Rethinking Prosecution: Innovative Approaches to Safety, Crime, and Justice (video)
HOPE discussion @44:30
San Francisco (CA) District Attorney Chesa Boudin and Honolulu (HI) Prosecuting Attorney Steve Alm discuss “Rethinking Prosecution: Innovative Approaches to Safety, Crime, and Justice.” Moderator: Camille Nelson, Dean, William S. Richardson School of Law.
From the Q&A:
· HOPE may work well for people who are not medical cannabis patients. Although the State recognizes the medical use of cannabis, these patients have been found to be in violation of probation if they use their medicine. How can this be fixed?
· Hope probation has managed, in many cases, to keep people under the surveillance of the criminal justice for many years—much more than would have happened if they had been sentenced. This appears to be a problem of the probation system, with requirements that are often impossible to meet. What would PA Alm do to improve the probation system—or does he not see any problem there?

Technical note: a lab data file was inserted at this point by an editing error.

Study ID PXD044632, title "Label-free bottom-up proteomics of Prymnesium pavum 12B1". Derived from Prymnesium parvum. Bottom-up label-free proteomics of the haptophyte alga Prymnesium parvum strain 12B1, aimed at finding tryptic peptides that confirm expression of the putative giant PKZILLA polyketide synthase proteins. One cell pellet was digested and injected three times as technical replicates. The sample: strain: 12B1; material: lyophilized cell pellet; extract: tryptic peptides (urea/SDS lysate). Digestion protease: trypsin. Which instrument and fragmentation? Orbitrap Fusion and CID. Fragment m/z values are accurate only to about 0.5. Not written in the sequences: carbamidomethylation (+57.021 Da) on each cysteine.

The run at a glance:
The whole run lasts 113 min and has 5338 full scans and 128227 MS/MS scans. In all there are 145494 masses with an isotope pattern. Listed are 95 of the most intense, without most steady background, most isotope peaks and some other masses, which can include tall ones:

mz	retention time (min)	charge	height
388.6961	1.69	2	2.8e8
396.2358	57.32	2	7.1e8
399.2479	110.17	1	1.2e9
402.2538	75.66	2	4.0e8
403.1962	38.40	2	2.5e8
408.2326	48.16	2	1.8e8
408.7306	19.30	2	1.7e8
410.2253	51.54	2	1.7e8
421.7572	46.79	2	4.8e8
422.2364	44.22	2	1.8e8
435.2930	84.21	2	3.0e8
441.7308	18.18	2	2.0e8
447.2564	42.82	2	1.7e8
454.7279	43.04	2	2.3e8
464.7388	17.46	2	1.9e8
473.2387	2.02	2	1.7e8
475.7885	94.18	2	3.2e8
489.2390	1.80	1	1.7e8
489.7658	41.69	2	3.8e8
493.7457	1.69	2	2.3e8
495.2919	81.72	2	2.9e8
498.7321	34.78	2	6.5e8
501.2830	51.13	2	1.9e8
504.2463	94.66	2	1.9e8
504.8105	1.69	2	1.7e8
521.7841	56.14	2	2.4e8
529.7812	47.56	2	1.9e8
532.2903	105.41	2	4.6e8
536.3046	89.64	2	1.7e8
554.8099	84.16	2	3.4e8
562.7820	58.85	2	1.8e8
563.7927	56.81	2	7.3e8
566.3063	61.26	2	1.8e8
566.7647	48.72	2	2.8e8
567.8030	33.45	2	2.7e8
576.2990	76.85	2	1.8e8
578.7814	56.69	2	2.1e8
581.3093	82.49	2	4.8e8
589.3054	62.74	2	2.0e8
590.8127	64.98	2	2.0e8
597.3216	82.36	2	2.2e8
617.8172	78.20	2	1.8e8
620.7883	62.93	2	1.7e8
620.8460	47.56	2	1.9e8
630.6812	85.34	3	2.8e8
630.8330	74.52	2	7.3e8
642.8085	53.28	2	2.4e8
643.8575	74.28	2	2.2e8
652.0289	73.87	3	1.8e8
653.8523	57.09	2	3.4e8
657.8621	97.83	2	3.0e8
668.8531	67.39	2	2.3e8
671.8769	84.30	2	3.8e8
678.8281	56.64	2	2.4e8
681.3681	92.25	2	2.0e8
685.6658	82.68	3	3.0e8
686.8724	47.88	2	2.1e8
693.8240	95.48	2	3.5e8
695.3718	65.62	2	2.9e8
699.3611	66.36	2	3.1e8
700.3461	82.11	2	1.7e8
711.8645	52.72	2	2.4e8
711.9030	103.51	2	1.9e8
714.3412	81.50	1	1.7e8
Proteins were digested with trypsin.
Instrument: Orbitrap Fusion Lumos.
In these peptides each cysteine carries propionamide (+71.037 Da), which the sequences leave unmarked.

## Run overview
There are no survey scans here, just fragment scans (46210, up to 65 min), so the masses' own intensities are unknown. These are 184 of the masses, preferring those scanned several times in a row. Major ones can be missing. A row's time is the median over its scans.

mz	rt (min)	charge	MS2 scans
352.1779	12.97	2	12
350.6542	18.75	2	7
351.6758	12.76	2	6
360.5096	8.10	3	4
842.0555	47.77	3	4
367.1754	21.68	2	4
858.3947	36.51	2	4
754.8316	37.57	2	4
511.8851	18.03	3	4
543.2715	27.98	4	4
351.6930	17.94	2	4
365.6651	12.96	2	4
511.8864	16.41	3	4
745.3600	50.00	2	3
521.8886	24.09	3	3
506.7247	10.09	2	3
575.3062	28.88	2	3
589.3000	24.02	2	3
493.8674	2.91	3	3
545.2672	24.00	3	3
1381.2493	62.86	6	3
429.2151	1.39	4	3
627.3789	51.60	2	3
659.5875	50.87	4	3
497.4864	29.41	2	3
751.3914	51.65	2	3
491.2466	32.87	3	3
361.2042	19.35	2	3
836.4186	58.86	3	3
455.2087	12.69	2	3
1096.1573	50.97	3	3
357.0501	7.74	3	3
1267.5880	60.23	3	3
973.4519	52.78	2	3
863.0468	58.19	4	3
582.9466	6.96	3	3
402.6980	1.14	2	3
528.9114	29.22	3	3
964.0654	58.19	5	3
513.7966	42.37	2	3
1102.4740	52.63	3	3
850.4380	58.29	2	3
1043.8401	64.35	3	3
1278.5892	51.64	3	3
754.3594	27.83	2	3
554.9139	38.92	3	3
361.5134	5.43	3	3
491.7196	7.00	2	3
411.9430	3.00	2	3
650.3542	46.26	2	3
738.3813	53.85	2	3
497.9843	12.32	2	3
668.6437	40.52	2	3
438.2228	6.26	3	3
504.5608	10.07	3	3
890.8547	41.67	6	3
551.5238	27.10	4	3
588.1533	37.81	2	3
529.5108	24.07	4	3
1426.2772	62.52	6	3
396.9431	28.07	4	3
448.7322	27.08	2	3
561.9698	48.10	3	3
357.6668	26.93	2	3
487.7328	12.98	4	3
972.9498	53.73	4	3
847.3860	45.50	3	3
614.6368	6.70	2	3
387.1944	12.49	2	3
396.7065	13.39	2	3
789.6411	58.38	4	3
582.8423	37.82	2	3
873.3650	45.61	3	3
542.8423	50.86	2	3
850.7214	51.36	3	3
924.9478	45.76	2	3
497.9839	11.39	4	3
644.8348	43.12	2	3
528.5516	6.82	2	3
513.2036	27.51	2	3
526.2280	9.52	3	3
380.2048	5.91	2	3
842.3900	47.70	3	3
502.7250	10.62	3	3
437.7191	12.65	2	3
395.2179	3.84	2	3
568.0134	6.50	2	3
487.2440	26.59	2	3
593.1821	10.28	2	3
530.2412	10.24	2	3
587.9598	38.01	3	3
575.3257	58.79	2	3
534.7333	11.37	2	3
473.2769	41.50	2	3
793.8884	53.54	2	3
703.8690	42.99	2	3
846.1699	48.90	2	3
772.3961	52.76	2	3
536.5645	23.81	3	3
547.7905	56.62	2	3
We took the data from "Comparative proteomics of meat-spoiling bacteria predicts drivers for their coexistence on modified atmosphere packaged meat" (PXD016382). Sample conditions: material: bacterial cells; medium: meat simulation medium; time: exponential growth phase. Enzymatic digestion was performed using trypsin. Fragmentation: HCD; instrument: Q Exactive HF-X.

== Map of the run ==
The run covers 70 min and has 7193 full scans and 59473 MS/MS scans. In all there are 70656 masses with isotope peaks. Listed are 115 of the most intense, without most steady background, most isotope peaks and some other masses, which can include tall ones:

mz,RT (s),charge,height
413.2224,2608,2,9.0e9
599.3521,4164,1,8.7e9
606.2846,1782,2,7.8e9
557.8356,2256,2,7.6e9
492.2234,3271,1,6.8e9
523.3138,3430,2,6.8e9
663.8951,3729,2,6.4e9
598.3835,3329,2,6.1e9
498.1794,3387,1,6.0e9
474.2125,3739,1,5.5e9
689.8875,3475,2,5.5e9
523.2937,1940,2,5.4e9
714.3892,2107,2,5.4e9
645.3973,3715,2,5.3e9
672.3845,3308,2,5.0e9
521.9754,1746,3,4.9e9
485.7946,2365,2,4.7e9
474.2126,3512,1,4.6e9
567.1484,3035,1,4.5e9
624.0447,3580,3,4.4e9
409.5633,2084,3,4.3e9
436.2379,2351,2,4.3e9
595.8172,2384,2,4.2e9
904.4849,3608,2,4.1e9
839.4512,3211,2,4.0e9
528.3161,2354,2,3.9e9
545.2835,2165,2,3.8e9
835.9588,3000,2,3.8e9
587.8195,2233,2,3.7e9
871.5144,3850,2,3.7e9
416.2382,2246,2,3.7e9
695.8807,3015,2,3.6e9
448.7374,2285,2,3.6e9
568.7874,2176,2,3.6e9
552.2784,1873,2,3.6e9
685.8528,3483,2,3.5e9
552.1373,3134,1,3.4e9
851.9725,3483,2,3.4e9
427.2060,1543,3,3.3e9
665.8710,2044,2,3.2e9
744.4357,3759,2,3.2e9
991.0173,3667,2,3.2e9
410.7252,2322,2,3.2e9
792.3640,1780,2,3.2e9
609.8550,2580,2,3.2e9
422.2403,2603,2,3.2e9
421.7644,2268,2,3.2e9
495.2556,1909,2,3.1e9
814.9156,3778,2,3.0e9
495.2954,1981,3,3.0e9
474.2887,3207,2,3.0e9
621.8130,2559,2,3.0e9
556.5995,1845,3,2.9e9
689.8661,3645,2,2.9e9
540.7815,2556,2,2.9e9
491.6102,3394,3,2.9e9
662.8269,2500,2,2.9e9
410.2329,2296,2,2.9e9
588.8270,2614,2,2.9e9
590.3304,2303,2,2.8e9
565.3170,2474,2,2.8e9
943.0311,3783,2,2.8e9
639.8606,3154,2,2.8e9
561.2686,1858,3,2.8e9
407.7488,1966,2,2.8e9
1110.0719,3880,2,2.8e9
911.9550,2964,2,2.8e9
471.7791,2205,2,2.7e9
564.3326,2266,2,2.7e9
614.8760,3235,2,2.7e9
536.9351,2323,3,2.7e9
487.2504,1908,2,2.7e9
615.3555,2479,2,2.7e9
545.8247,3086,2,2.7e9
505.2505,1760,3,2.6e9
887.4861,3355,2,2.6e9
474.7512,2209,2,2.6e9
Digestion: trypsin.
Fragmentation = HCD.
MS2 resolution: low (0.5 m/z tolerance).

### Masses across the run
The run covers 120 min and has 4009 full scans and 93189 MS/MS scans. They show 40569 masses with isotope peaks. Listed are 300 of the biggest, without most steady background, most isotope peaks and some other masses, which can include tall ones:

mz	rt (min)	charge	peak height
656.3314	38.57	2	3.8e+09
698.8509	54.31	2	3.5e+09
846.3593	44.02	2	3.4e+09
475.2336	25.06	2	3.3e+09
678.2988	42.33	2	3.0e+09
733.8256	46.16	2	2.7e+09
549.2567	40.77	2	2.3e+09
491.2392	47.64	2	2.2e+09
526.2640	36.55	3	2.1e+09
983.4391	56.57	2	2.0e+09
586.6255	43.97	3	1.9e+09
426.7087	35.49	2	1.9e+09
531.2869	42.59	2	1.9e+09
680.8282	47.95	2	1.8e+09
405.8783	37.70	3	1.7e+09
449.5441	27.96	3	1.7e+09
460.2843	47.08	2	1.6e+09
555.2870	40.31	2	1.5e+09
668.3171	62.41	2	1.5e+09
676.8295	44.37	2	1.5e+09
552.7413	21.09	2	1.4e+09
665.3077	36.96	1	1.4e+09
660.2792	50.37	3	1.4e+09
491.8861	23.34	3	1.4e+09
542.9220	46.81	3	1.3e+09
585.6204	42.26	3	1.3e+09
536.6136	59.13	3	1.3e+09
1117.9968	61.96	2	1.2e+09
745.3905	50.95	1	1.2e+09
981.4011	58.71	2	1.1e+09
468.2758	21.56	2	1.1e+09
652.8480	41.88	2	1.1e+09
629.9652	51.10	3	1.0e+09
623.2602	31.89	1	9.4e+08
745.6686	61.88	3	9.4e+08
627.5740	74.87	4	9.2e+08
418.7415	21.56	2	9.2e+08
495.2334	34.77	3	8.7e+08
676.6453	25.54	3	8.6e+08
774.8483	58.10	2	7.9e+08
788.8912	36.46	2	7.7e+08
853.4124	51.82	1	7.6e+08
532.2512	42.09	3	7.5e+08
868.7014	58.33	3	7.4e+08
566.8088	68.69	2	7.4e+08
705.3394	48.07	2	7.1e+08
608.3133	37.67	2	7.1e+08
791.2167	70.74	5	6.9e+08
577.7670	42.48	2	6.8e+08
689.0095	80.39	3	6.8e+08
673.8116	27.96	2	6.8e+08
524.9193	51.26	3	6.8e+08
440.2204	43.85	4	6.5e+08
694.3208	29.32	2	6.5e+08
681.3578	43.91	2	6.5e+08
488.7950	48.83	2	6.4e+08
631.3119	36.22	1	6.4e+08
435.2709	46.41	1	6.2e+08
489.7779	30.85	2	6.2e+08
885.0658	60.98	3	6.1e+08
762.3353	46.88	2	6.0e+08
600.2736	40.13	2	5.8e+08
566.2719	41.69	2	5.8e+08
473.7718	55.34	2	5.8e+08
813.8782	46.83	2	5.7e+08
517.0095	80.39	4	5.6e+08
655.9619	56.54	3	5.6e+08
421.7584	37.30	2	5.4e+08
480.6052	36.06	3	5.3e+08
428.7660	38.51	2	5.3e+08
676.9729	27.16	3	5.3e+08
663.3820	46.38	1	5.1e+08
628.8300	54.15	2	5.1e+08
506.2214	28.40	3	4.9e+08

· Why is possession of any amount of non-cannabis drugs punishable by 5 years in prison and a $10,000 fine in Hawaii? Hawaii also has the highest average term of probation in the nation at 59 months. Wouldn’t sentencing reform that defelonized or decriminalized personal drug possession and use signifcantly reduce the number of people in the criminal legal system?
· Actually, the best scholarly evidence about HOPE shows that it is not more effective than regular probation. See Frances Cullen et al, “When Bad News Arrives: Project HOPE in a Post-Factual World” (Journal of Contemporary Criminal Justice, Feb 2018), and see 3 well-designed studies in the November 2016 issue of Criminology & Public Policy (there are several commentaries about these studies in this same issue, including one by Mr. Alm).